Sunday, April 7, 2013

Shakti: "Love"

“There are as many forms of love as there are moments in time.”
- Jane Austen

 This article outlines 15 different types of love, and countless other essays, speeches, books and articles have explored this topic, since the beginning of human history.
We are fascinated with Love because it's powerful stuff.  The thrilling temporary insanity of new romantic love, the heart-melting (and ferocious) bond of maternal love, the sometimes suicidal love for tribe, faith or country.  Love has the power to inspire us to behave in ways that may seem extreme or irrational - with great enthusiasm!

There have been many studies and writings that explain the biological and evolutionary motivations for love. There are even more artistic explorations of the topic.  Sociology studies have found that about 60% of contemporary pop songs are about love.  The vast majority of films include some kind of love story, a trend in popular entertainment stretching back to the days of the ancient Greeks.  Countless books have been written about it, from love stories to philosophical treatises to "how to" manuals.

It's a topic that's near and dear to our hearts, and the heart has long been associated with love.  In earlier times, the bowels or loins were thought to generate feeling of lust and strong emotion, but by biblical times, the heart was commonly considered the source of such feelings. These days, this notion is largely considered a poetic contrivance, but new scientific studies suggests that the heart does indeed play a role in emotional processing, communicating with the brain neurologically (through the transmission of nerve impulses), biochemically (via hormones and neurotransmitters), biophysically (through pressure waves) and energetically (through electromagnetic field interactions), which significantly effects the brain's activities.

The Dalai Lama said: "Compassion and love are not mere luxuries. As the source both of inner and external peace, they are fundamental to the continued survival of our species."
Compassion is the "understanding or empathy for the suffering of others. It is regarded as a fundamental part of human love, and a cornerstone of greater social interconnection and humanism —foundational to the highest principles in philosophy, society, and personhood."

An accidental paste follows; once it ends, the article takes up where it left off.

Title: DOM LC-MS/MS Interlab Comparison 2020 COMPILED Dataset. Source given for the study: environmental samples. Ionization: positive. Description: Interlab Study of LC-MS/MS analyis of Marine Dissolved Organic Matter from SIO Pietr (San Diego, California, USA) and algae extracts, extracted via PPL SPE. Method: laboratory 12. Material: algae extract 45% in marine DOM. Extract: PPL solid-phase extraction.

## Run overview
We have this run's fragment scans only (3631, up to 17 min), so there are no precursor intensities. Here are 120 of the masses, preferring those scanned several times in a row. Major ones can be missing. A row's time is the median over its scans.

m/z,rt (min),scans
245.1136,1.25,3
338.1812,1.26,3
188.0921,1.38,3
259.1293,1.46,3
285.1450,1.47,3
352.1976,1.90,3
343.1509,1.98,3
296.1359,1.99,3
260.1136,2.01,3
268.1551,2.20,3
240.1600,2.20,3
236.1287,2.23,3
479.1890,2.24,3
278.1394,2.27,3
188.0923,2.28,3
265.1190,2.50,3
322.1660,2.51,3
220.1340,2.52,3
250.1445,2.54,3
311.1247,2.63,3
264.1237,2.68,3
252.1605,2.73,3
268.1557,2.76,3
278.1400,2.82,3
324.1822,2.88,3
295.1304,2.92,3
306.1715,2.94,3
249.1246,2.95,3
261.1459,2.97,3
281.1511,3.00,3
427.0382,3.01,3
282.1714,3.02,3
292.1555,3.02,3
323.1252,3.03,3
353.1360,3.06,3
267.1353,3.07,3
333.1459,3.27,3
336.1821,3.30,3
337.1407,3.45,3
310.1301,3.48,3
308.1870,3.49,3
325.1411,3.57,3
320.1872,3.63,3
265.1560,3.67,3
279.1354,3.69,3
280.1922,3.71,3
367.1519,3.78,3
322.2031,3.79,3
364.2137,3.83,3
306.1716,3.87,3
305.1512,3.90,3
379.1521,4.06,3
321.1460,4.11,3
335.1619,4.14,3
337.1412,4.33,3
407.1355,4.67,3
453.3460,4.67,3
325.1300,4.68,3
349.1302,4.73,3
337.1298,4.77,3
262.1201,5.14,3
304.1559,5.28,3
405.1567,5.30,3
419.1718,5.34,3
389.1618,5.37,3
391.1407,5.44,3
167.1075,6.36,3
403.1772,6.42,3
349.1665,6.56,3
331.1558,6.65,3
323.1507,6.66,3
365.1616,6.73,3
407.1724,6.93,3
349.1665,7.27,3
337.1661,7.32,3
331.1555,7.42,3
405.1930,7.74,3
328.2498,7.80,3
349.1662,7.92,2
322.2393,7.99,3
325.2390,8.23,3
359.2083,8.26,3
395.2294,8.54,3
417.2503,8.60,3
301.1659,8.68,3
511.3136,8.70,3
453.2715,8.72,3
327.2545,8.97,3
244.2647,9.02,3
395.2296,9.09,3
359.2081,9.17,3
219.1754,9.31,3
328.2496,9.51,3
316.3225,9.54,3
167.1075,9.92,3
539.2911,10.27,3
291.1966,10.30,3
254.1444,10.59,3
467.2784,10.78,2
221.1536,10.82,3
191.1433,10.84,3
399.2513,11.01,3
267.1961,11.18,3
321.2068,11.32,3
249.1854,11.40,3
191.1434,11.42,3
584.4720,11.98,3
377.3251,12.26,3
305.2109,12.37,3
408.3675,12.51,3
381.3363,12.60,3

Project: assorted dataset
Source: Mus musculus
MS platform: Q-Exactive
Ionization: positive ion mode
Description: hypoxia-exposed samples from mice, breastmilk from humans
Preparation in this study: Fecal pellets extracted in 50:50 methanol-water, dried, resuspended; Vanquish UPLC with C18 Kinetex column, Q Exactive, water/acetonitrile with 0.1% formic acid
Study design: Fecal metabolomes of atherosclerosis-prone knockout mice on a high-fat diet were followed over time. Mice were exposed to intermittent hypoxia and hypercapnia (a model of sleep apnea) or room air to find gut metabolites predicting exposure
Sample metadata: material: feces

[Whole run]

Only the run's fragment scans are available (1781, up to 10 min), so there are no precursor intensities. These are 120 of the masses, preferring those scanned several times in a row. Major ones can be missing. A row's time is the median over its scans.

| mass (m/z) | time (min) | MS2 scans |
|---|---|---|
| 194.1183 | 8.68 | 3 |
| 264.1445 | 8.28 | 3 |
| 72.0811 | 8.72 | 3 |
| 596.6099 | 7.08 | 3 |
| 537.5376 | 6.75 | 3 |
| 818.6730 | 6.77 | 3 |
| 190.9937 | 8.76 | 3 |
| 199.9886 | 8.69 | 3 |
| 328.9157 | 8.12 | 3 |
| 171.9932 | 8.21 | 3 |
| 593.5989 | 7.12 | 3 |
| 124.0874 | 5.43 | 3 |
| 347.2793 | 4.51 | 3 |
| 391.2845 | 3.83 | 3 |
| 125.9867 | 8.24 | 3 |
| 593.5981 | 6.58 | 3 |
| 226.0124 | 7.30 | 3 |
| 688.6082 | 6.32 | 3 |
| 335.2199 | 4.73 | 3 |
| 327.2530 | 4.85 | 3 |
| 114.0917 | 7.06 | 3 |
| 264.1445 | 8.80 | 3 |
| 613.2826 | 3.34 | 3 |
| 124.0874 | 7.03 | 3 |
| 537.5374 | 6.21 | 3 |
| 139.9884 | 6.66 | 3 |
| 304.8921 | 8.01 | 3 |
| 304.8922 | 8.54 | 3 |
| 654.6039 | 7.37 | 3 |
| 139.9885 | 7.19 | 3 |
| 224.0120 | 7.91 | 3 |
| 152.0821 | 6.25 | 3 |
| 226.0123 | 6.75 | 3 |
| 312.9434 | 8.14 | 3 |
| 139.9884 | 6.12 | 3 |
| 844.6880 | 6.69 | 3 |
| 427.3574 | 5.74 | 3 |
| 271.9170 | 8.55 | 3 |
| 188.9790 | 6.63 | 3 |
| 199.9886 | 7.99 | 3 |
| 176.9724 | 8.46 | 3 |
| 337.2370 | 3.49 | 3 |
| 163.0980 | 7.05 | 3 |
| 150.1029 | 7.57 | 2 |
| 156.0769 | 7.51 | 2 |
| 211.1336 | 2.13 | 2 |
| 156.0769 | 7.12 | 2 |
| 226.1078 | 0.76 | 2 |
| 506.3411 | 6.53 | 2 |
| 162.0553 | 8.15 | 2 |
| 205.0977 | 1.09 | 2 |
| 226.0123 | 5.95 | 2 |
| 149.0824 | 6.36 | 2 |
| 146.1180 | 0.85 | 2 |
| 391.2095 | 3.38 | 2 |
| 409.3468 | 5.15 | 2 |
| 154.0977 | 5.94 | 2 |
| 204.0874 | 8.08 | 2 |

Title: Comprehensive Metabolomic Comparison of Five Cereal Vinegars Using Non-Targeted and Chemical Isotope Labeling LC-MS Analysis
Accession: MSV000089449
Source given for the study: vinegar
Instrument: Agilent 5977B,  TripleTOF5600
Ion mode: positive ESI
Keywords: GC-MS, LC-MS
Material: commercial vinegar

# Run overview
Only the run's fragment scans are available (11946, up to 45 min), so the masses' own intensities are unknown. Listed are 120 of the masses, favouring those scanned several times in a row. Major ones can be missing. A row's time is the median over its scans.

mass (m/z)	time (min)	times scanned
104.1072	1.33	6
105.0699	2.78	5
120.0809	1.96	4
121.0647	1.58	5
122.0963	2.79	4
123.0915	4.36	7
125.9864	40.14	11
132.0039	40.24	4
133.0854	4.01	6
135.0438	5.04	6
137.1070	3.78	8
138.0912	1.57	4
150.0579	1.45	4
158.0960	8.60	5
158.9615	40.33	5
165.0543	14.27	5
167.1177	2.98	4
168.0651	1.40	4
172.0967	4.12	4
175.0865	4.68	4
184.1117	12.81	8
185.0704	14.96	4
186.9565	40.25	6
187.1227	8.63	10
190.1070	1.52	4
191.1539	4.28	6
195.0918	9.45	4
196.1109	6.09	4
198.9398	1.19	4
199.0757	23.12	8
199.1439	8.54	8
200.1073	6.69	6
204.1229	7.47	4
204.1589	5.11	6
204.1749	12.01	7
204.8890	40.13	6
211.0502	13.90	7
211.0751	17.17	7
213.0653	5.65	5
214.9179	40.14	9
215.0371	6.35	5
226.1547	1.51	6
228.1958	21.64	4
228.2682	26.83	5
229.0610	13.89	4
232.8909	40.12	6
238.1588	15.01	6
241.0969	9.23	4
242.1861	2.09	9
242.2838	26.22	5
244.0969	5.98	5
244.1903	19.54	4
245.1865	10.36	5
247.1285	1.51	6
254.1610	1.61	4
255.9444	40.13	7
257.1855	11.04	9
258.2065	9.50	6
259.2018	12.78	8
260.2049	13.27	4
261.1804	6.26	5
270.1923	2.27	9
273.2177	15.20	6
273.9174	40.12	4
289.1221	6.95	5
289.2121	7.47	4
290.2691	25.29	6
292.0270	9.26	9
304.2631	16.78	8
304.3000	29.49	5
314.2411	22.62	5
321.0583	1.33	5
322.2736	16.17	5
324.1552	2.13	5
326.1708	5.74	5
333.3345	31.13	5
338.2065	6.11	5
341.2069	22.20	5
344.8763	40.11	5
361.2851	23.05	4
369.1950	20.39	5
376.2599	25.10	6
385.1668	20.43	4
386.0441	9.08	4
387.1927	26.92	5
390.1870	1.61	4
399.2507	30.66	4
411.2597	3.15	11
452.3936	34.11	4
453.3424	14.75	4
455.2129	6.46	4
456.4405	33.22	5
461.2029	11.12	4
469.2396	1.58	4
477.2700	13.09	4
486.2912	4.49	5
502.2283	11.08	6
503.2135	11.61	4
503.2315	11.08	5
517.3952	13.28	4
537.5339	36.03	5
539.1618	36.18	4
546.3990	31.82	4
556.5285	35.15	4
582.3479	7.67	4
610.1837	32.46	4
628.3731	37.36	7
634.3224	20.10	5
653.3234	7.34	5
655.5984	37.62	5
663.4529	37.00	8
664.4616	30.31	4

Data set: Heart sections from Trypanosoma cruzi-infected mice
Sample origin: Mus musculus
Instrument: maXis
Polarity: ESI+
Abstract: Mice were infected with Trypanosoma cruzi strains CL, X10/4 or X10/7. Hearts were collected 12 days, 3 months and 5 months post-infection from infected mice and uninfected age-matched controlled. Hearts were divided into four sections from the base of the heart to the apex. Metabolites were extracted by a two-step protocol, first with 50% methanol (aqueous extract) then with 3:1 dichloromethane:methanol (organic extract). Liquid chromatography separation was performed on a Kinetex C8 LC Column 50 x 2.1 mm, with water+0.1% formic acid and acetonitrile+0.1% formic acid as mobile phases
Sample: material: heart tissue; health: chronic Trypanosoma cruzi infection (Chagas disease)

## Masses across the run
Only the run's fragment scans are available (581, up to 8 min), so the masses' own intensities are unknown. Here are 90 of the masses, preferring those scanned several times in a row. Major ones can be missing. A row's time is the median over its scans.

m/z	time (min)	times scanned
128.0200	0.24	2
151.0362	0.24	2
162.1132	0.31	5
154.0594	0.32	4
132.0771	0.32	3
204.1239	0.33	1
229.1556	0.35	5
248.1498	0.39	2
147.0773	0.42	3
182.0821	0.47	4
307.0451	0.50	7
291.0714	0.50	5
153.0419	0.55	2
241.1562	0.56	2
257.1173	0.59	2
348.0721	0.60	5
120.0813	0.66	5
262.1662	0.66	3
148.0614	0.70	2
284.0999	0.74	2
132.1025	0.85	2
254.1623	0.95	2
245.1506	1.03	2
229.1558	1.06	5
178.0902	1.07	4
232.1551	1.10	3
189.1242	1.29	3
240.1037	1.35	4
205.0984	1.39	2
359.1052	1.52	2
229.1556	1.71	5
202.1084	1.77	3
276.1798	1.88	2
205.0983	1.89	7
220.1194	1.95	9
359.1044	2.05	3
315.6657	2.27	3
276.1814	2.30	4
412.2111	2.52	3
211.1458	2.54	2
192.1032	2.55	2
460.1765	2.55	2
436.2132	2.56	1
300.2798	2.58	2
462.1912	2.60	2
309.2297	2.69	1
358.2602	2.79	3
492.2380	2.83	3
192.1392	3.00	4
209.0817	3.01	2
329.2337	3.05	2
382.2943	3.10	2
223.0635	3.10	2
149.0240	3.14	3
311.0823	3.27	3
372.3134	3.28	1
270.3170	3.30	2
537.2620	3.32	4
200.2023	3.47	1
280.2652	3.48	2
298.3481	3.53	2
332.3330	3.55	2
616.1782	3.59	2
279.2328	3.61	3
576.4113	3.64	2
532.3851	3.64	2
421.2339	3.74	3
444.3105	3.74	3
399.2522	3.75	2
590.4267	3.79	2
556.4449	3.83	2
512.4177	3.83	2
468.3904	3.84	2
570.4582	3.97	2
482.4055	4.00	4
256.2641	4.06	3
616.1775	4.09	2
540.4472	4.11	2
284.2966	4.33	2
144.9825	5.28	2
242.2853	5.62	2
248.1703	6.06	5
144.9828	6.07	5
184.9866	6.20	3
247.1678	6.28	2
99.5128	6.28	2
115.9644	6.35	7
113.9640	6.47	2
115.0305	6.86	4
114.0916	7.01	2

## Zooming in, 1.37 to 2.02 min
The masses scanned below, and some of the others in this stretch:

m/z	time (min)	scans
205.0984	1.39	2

Practicing compassion has been a cornerstone of every major religion for thousands of years, and science has produced plenty of reasons for the wisdom of this.  
Compassion has been proven to make us feel good.  Empathy and altruism increases production of oxytocin, which has been linked to feelings of well-being, stress reduction, improved would healing, overcoming fears, increased generosity, emotional bonding and improved memory function.
Developing and practicing a compassionate attitude is a surefire way to increase your level of happiness and reduce suffering.
 While the ego-centric concept "every man for himself" was celebrated during the Industrial Revolution, seemingly supported by Darwin's astonishing new theories of Natural Selection, a huge amount of data collected since then has shown that altruism and cooperative behaviors are important factors in evolution and the survival of both individuals, species, and ecosystems. 

However we define or experience love in it's many forms, it is unquestionably an important aspect of our existence.  For many, it is the essential ingredient that makes life worth living.

I've expressed many aspects of love in this work from my Shakti Series.
The figure embraces herself, symbolizing self love and acceptance.
Her outstretched arms offer Compassion to her fellow human beings, and she gently reaches out to the flowers below, showing love for Nature and the global ecosystem.
The red roses are a symbol of romantic love.
Universal love is represented by a winged mandala depicting the Buddhist concept of the Universe, featuring the Ohm emblem of Universal Harmony.
On her headdress is a symbol that combines the heart and the infinity sign, expressing Eternal Love.

High quality fine art prints of this piece are available here:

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